Eli’s Cheesecake Co. broke ground on Tuesday on a $9.5 million expansion of its Northwest Side production facility that will give the iconic Chicago cheesecake maker room to grow as it recovers from the COVID-19 pandemic.
President Marc Schulman, son of the late legendary Eli Schulman, He said the expansion will give the family business some much-needed breathing room.
“Things were starting to get very tense here,” he said. Eli’s has made cheesecakes at the Dunning neighborhood facility since 1996. But the company has grown since then, adding new products and a gluten-free kitchen. The additional space will allow Eli’s to say yes to additional growth opportunities in the future, Schulman said. The expansion is the company’s first since the 1990s.
Construction on the facility, located at 6701 W. Forest Preserve Drive, is expected to be completed in the first quarter of next year, Schulman said. The 42,000-square-foot addition will bring the production facility to 104,000 square feet, which will include Eli’s corporate offices as well as Eli’s Cheesecake Bakery Cafe.
The company has considered expansion for many years, Schulman said.
Despite an “exceptionally dire” start to the pandemic, when a wave of order cancellations brought business to a standstill, about 90% of Eli’s employees returned to work in about four months, Schulman said.
Diversification allowed the company to keep going as the pandemic continued, Schulman said; in particular, Eli’s saw the share of its mail-order business grow to about 10%. The central Chicago location made it easier to ship frozen cheesecakes across the country than if Eli’s had been based on either coast, he said.
Eli’s has continued to recover, hiring about 80 people in the last six months. The company is on track to exceed the number of jobs needed to meet the employment goals associated with the tax incentives it received for the project, which require Eli’s to grow from 225 to 300 employees in two years. “We will definitely get over that,” Schulman said. All of Eli’s employees are based in Chicago.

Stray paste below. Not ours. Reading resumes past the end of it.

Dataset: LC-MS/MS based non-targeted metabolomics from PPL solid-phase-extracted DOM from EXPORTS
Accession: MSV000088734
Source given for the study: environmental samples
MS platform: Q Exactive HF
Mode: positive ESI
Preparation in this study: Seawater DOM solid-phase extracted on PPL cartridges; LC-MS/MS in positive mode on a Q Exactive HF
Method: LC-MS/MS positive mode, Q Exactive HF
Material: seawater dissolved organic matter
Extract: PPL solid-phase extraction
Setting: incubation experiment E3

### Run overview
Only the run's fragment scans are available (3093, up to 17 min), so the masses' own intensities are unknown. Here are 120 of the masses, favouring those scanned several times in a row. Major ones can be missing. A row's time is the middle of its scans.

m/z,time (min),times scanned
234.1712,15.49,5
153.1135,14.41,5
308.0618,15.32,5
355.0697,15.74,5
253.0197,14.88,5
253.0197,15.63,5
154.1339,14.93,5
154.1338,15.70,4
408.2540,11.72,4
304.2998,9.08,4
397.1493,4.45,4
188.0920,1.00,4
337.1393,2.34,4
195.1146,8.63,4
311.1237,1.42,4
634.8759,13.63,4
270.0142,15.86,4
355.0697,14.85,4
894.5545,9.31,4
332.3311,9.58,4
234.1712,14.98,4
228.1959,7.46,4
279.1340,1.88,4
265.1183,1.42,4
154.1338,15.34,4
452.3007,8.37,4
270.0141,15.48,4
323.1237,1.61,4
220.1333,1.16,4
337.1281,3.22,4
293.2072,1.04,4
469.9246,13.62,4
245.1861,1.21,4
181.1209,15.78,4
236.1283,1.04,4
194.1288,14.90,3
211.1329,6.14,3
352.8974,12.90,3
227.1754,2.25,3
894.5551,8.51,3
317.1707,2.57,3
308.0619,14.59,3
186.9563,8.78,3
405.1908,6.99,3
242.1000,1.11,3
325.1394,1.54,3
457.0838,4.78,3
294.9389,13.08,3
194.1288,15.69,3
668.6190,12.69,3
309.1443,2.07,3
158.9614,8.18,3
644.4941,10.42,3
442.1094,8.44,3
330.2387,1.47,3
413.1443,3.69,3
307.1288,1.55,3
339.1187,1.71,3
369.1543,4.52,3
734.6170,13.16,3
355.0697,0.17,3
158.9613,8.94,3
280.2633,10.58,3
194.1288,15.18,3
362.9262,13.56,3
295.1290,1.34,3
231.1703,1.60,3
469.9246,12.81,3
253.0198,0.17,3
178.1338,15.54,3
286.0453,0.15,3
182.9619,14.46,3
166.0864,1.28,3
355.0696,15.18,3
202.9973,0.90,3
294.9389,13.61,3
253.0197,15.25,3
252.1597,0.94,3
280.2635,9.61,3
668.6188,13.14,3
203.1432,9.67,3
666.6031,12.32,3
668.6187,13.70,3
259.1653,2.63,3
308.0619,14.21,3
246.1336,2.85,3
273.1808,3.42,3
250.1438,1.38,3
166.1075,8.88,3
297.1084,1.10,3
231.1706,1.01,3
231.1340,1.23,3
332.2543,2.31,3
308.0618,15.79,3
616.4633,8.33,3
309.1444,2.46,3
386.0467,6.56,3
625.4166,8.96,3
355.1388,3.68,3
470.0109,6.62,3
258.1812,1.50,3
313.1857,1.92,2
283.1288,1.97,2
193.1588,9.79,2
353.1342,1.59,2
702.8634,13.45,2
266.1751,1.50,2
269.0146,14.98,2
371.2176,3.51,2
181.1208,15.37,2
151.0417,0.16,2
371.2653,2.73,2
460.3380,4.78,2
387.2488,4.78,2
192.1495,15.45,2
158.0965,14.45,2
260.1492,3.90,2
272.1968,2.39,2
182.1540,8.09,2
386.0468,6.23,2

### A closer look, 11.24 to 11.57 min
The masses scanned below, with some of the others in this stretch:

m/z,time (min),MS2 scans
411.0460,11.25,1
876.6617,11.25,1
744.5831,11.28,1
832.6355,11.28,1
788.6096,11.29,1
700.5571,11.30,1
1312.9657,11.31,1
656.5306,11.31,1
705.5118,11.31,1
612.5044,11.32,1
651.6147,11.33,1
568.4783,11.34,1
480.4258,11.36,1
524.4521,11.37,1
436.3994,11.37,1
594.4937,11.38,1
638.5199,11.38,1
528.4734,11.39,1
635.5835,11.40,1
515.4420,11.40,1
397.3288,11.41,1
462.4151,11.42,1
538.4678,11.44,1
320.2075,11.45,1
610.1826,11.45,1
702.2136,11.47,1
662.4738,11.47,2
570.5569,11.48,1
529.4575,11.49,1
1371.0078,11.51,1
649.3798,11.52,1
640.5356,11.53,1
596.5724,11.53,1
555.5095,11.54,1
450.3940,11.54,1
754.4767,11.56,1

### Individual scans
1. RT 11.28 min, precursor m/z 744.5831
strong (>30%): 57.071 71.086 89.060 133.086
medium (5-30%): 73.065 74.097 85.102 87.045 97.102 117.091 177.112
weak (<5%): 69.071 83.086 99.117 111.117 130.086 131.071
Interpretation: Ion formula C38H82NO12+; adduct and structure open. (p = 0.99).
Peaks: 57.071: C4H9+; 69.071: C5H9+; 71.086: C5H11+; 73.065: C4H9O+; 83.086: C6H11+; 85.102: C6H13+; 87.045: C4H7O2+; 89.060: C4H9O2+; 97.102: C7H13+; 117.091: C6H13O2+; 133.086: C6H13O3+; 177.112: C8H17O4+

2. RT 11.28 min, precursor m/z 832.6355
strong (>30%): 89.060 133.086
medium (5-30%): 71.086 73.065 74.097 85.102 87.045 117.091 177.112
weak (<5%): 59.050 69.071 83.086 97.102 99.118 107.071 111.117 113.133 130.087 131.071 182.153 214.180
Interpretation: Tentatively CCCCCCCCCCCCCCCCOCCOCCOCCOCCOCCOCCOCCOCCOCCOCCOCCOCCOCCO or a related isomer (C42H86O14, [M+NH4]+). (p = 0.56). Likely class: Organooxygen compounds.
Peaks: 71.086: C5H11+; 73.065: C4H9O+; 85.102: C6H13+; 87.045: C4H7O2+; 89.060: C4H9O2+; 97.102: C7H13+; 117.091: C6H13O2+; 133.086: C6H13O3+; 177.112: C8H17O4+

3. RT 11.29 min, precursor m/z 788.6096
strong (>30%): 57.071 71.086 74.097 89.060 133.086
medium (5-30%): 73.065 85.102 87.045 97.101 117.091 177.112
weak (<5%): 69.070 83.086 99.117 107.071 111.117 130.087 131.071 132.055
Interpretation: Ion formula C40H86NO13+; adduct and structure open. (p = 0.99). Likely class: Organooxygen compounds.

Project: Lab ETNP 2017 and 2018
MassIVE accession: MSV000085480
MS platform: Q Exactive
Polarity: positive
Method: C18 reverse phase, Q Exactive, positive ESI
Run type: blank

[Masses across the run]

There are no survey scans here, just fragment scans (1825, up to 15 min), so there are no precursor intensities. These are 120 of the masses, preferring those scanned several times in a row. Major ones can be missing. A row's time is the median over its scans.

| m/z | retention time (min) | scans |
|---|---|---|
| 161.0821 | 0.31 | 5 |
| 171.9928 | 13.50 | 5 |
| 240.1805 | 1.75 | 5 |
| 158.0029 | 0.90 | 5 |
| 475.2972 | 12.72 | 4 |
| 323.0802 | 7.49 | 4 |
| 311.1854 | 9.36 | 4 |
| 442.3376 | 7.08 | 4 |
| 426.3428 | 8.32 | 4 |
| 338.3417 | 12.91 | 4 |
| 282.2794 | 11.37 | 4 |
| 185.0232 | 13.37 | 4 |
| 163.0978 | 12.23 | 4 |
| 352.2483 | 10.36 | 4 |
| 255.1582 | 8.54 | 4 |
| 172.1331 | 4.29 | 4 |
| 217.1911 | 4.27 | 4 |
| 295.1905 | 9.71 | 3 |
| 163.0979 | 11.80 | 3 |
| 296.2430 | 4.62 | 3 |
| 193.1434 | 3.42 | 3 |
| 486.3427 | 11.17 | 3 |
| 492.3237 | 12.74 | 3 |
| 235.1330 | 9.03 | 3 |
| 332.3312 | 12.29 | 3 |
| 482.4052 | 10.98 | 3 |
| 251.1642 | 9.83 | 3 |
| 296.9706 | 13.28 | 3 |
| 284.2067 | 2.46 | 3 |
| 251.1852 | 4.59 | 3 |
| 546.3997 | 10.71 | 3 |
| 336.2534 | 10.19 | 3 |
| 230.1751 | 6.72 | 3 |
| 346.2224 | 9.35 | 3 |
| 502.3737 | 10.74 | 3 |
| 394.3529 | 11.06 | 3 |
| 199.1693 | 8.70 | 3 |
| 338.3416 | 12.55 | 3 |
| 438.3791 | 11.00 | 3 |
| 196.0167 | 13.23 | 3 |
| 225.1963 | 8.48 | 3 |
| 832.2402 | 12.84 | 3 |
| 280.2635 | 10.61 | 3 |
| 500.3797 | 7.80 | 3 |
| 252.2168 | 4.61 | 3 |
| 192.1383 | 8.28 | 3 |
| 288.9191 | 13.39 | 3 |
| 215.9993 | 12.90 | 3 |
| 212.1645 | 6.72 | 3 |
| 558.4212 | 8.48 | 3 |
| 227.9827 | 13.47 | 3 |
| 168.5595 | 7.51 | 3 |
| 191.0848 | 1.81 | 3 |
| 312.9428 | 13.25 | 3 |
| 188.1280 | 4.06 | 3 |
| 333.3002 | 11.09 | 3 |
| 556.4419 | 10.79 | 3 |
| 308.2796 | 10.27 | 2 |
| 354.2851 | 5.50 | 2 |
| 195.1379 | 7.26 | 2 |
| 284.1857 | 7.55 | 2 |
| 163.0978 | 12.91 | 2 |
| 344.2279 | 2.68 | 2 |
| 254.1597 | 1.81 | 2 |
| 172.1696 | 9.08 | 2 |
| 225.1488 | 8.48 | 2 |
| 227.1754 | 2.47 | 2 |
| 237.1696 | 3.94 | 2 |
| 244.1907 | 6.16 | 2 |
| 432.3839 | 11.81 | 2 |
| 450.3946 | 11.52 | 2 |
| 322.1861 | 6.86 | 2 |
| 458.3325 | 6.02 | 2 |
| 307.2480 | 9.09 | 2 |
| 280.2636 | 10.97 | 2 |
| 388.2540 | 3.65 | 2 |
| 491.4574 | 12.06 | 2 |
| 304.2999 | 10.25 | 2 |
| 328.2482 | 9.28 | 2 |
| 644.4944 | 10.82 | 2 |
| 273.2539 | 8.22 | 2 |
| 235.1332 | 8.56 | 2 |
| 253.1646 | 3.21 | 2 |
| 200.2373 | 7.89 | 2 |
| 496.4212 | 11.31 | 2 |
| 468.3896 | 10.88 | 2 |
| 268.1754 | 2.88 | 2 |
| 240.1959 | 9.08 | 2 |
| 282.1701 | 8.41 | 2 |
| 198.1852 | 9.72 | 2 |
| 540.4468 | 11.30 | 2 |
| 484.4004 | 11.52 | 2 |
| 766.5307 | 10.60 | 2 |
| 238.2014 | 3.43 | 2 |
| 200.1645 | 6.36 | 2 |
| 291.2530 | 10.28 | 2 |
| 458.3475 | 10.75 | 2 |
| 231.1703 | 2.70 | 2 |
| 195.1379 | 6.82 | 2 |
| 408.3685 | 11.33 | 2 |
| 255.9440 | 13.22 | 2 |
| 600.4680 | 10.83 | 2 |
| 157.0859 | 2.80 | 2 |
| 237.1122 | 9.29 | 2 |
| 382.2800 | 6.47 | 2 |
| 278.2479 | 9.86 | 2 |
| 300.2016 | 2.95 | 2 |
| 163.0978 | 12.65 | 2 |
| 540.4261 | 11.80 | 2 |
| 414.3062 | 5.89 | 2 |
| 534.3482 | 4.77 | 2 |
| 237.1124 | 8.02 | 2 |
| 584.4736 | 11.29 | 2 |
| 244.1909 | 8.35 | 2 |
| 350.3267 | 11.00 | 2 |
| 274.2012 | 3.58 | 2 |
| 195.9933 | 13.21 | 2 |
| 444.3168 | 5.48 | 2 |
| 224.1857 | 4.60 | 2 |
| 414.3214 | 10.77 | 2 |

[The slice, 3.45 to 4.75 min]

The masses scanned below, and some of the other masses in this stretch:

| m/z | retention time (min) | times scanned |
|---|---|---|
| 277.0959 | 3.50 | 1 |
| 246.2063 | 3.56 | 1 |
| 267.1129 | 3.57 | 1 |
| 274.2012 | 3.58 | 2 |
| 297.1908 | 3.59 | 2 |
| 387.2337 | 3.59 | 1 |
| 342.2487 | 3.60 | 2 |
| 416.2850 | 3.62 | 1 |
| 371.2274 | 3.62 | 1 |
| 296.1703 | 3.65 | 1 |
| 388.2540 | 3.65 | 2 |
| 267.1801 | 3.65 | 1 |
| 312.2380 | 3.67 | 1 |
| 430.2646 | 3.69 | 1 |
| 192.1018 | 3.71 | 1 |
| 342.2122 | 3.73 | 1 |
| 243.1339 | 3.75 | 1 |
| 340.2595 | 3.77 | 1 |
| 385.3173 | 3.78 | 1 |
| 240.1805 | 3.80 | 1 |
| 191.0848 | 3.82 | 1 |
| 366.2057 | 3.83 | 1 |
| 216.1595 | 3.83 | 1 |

Incentives include a $203,250 tax credit from the state’s growing economy economic development program and a Class 6(b) property tax incentive from the city that will reduce property taxes by $386,135 over 12 years.
More than 50 of the company’s most recent hires have been refugees from Afghanistan, the company said in a news release. Eli has for a long time emphasized employing refugees.
Thick and creamy Chicago-style cheesecakes baked on a shortbread base were served exclusively at Eli Schulman’s restaurant, Eli’s The Place for Steak, until 1980. when the pies were a resounding success at the first Taste of Chicago.
These days, Schulman estimates that about 60% of Eli’s business comes from the foodservice sector, including partnerships with airlines like United and American and restaurant chains including Culver’s, which Eli partnered with at the start of the pandemic. The rest of the cheesecake business comes from retail sales, including grocery stores like Jewel-Osco and Mariano’s, and mail order.
Schulman said he is grateful the company has remained family-owned with a focus on quality throughout its growth and success.
“The fact that we manufacture more is not an excuse to compromise on quality at all,” Schulman said. “These are real people making cakes.”